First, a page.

The entire fan unit is one "skid" mounted on 8 spring isolators.  I can run further tests on our next down day.  Not sure what you mean by a steady state spectrum plot?




Trying to get a good orbit during fast coast down is difficult; you need to have low # lines of resolution with just one average.

Since your original post stated difference between 1200 RPM and 1500 RPM, is it safe to assume this is on a VFD? If so, why dont you just simply take spectral data at say 1200/1300/1500 RPMs and compare horiz and vertical (vs. coast down plots)?

I also suggest you take a simple bump test (e.g. analyzer on peak hold) and look at differences in response at both ends of motor.

I had skid-mounted motor pump assy where my non-drive end had high vibrations in horiz direction only; very similar to yours. A bump test revealed the resonance (root cause) at the end of the skid. This was a good case for doing an ODS (Operational Deflection Shape) which showed the rear end wagging like a dog's tail. 

Looking more closely, the base support frame was just too flimsy/flexible in that direction. We stiffened the structure and the problem was solved. Don't know if this might be an issue with yours, you might want to send a picture.


Jim P

p.s. Your plots are hard to read.....can you make them a little more clear? 

New comment --> Skid on spring isolators?  Need to make sure they are properly sized for the range of speeds and weight of your machine.    

I apologize for the pictures.  If I click on the photo attachment at the end of the posts they look clearer.  Not sure if you tried that?

Would like to post pictures of the unit, however this is highly against company policy.  I've only been at this company for 2 months, but from what I am told these fan were originally installed with 65kw motors.  During a speed upgrade (to get more m/min out of the line) done by the OEM, a 85KW motor was placed on the existing base.  I'm assuming the fan wheel was changed as well, but have not confirmed this.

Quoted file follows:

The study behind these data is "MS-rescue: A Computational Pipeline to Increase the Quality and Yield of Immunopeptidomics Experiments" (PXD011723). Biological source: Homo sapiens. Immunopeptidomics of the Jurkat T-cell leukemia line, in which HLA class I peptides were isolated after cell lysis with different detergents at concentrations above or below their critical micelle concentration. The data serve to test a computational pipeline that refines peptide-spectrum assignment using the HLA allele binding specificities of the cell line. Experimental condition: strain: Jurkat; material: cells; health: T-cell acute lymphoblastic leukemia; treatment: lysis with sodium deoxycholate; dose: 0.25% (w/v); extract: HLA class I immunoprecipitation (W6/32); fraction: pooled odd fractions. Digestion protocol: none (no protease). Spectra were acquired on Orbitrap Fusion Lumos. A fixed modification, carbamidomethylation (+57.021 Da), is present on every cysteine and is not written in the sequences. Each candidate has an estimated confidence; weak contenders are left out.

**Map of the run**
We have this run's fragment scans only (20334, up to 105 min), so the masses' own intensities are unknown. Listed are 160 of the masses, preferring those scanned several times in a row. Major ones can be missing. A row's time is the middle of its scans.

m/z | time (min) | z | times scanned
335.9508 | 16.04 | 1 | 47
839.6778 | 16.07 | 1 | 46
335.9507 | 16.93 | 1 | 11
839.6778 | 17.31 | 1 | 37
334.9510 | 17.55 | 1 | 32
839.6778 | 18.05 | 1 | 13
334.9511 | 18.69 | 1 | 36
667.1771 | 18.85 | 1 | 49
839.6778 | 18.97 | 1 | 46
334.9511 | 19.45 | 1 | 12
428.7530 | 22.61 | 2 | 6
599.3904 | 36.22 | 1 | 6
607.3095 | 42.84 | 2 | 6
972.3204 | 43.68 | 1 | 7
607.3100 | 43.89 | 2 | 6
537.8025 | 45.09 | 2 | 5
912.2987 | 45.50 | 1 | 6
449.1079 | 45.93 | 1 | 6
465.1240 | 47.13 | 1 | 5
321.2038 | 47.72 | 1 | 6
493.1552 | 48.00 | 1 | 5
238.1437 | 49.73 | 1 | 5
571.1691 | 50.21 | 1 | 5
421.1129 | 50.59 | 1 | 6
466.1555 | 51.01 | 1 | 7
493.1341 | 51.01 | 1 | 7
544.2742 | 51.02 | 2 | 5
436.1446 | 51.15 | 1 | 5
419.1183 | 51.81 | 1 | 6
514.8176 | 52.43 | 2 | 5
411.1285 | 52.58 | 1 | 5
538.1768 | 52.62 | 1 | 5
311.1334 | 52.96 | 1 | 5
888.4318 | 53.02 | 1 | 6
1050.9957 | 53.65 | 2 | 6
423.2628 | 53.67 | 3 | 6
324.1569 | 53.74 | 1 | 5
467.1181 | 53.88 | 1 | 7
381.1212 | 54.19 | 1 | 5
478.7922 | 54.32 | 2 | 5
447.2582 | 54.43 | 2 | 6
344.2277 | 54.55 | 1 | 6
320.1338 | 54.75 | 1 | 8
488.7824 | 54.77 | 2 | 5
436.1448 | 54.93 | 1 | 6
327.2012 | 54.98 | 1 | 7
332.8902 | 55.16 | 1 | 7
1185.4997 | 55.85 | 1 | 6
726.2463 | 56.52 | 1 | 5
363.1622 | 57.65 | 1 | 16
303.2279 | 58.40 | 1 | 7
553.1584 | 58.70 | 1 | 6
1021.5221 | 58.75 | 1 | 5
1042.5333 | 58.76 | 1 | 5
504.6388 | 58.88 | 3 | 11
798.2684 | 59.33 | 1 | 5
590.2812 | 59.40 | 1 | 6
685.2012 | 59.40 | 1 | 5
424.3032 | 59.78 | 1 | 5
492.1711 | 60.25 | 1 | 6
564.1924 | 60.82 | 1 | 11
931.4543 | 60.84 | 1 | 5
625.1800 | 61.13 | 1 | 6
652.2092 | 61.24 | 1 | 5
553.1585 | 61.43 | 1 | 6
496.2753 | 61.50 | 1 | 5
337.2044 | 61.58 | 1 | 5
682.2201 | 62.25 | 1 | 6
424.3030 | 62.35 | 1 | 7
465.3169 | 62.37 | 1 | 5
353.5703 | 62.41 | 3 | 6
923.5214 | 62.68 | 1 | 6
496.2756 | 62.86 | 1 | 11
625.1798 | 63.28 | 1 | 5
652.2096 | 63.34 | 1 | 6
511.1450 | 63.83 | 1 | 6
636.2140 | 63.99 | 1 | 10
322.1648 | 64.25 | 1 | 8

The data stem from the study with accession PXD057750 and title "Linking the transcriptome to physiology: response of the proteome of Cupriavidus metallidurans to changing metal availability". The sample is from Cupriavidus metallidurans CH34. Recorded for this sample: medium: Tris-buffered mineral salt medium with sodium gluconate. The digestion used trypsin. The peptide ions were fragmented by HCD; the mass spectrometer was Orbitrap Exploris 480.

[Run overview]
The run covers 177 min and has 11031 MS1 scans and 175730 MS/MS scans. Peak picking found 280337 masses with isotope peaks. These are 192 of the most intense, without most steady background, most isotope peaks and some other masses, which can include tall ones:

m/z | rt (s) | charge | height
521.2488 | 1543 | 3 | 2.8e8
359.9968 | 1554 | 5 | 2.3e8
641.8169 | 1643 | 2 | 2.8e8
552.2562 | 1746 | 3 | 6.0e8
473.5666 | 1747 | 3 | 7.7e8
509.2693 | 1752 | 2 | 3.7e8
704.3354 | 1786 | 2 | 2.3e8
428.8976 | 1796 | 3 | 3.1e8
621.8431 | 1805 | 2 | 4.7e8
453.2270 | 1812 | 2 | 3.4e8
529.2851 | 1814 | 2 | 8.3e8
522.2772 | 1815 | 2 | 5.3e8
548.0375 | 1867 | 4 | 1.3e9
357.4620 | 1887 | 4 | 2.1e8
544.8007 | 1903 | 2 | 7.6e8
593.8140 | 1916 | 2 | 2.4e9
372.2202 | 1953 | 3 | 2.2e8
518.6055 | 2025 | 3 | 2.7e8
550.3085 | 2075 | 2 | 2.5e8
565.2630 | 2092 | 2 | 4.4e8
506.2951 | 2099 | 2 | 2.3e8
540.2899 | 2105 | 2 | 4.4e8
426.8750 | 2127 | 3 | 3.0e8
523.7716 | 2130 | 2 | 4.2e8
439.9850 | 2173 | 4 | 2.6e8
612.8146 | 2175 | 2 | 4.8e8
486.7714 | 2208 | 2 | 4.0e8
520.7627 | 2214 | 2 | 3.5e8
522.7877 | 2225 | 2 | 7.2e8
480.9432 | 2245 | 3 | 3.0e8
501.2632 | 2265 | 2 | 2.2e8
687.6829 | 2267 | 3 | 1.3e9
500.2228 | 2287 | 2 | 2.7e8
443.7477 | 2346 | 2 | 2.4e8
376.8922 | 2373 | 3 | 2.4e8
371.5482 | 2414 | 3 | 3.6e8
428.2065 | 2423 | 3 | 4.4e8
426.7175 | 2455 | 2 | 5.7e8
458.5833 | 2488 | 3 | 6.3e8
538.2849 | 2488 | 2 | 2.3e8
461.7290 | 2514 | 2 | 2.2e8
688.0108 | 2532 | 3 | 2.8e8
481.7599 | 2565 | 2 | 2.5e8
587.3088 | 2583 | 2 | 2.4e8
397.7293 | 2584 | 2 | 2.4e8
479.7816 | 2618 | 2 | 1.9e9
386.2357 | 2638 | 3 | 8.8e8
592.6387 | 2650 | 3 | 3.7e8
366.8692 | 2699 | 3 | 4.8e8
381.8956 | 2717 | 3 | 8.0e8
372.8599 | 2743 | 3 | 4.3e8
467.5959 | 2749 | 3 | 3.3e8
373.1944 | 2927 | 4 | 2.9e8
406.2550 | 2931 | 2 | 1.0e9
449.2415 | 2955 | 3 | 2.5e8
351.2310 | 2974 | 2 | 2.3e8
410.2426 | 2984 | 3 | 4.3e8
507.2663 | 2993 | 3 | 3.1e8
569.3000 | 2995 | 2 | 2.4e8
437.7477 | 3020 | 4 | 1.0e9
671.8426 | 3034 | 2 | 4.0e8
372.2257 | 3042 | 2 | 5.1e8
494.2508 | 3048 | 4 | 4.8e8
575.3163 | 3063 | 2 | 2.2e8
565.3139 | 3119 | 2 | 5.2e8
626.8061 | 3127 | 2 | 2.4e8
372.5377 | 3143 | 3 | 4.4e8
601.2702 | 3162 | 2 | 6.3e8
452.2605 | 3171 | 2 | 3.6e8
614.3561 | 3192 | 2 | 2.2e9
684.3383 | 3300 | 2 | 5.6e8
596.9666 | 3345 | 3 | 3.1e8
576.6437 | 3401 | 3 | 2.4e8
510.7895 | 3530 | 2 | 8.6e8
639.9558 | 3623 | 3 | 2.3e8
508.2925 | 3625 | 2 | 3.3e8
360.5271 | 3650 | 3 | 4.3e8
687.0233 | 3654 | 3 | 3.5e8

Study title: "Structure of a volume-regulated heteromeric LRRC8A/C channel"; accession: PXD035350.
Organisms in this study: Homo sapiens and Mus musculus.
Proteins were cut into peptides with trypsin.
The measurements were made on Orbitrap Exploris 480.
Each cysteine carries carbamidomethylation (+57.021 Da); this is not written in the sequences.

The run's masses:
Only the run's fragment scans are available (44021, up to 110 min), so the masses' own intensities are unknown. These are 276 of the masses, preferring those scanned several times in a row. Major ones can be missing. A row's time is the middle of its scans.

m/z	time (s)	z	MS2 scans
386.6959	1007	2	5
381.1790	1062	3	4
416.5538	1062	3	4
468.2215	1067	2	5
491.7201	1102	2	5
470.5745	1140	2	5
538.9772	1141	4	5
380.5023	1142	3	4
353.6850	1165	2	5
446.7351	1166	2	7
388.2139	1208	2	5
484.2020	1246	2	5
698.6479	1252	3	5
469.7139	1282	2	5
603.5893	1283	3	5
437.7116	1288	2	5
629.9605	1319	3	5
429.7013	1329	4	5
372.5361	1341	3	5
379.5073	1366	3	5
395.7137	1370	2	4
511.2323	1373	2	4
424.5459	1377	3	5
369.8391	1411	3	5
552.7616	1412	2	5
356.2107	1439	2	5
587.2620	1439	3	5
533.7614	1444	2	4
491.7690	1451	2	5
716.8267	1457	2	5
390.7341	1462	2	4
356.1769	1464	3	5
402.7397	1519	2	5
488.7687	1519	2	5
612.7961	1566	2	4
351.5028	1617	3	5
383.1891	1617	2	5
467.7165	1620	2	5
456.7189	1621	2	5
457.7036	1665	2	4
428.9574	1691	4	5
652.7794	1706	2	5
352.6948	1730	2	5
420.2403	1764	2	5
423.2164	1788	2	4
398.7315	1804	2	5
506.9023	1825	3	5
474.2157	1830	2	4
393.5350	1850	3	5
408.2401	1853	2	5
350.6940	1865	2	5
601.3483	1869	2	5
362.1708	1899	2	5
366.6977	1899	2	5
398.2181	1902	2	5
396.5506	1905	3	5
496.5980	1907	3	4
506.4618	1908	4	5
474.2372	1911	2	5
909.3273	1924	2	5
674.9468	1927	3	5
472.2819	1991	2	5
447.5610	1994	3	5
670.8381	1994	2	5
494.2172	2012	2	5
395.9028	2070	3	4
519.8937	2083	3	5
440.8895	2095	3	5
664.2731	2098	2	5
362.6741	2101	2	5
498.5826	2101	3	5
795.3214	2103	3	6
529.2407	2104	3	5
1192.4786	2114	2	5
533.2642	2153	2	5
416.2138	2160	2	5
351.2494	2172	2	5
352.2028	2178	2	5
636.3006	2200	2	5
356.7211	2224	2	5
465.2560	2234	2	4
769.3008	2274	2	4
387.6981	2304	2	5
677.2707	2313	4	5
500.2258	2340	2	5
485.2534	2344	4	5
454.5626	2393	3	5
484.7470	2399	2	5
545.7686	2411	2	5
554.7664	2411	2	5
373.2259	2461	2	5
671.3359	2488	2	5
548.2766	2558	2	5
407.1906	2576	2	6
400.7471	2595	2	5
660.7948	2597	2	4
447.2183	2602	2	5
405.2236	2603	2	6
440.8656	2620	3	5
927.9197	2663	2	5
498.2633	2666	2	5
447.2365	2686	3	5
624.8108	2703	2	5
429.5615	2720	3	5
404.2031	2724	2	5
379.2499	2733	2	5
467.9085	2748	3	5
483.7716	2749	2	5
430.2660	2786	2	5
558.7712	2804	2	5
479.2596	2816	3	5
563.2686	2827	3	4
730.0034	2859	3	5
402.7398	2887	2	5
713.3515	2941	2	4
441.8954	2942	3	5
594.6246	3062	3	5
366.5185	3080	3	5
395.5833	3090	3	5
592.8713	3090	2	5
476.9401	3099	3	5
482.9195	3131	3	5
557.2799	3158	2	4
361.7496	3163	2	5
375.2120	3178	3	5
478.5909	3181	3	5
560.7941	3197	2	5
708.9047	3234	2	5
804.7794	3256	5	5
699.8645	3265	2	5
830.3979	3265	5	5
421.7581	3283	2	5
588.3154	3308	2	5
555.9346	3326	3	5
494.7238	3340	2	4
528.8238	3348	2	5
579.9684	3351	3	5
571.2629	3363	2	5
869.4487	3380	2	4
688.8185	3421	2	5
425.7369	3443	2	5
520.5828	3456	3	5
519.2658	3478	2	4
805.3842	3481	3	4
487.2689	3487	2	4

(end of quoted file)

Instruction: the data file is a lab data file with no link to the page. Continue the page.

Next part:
Out of 9 blowers on this line, there is one other that is identical (upgrades and all).  Both run same speeds.  The second unit has had low amplitudes.

While recording constant velocity readings:  The unit shows steady amplitudes over 1.00 in/sec.  If I (roughly 250 lbs) stand on one of the NDS corners of the skid, the amplitude drops to 0.30 in/sec range.

Still not sure if this is a worn isolator problem or resonance problem.

I will check for cracks in the structure, and any signs of wear in the springs.  I can not vary the speed of the unit until our next down time.  At that time I will record spectral data a different speeds.

Did I miss orbits?  I saw some polar plots, were there orbits, too?

Fast coast downs may prevent acquiring good data for polar or Bode plots.  With a VFD, you may be able to obtain excellent data.  

It may be worth determining how the isolators are helping or hurting.

Polar/Orbit = Terminology issue!

If the new motor is heavier than the OEM motor, then the isolators may be close to or actually "bottoming out" which changes the mounting natural frequencies. There are 6 natural frequencies for a rigid mass on flexible/isolation mounts. Perhaps the motor upgrade is indirectly causing/contributing to the vibrations.


The phase portion of the Bode plot is quite erratic because it passes through "zero".  One can see a rapid downward direction toward "zero" every time it gets to 360 deg, the maximum on the vertical scale.  I'm not that familiar with CSI plot formats, but that same problem may be causing the spiral effect to the polar diagram, what the OP is calling an orbit.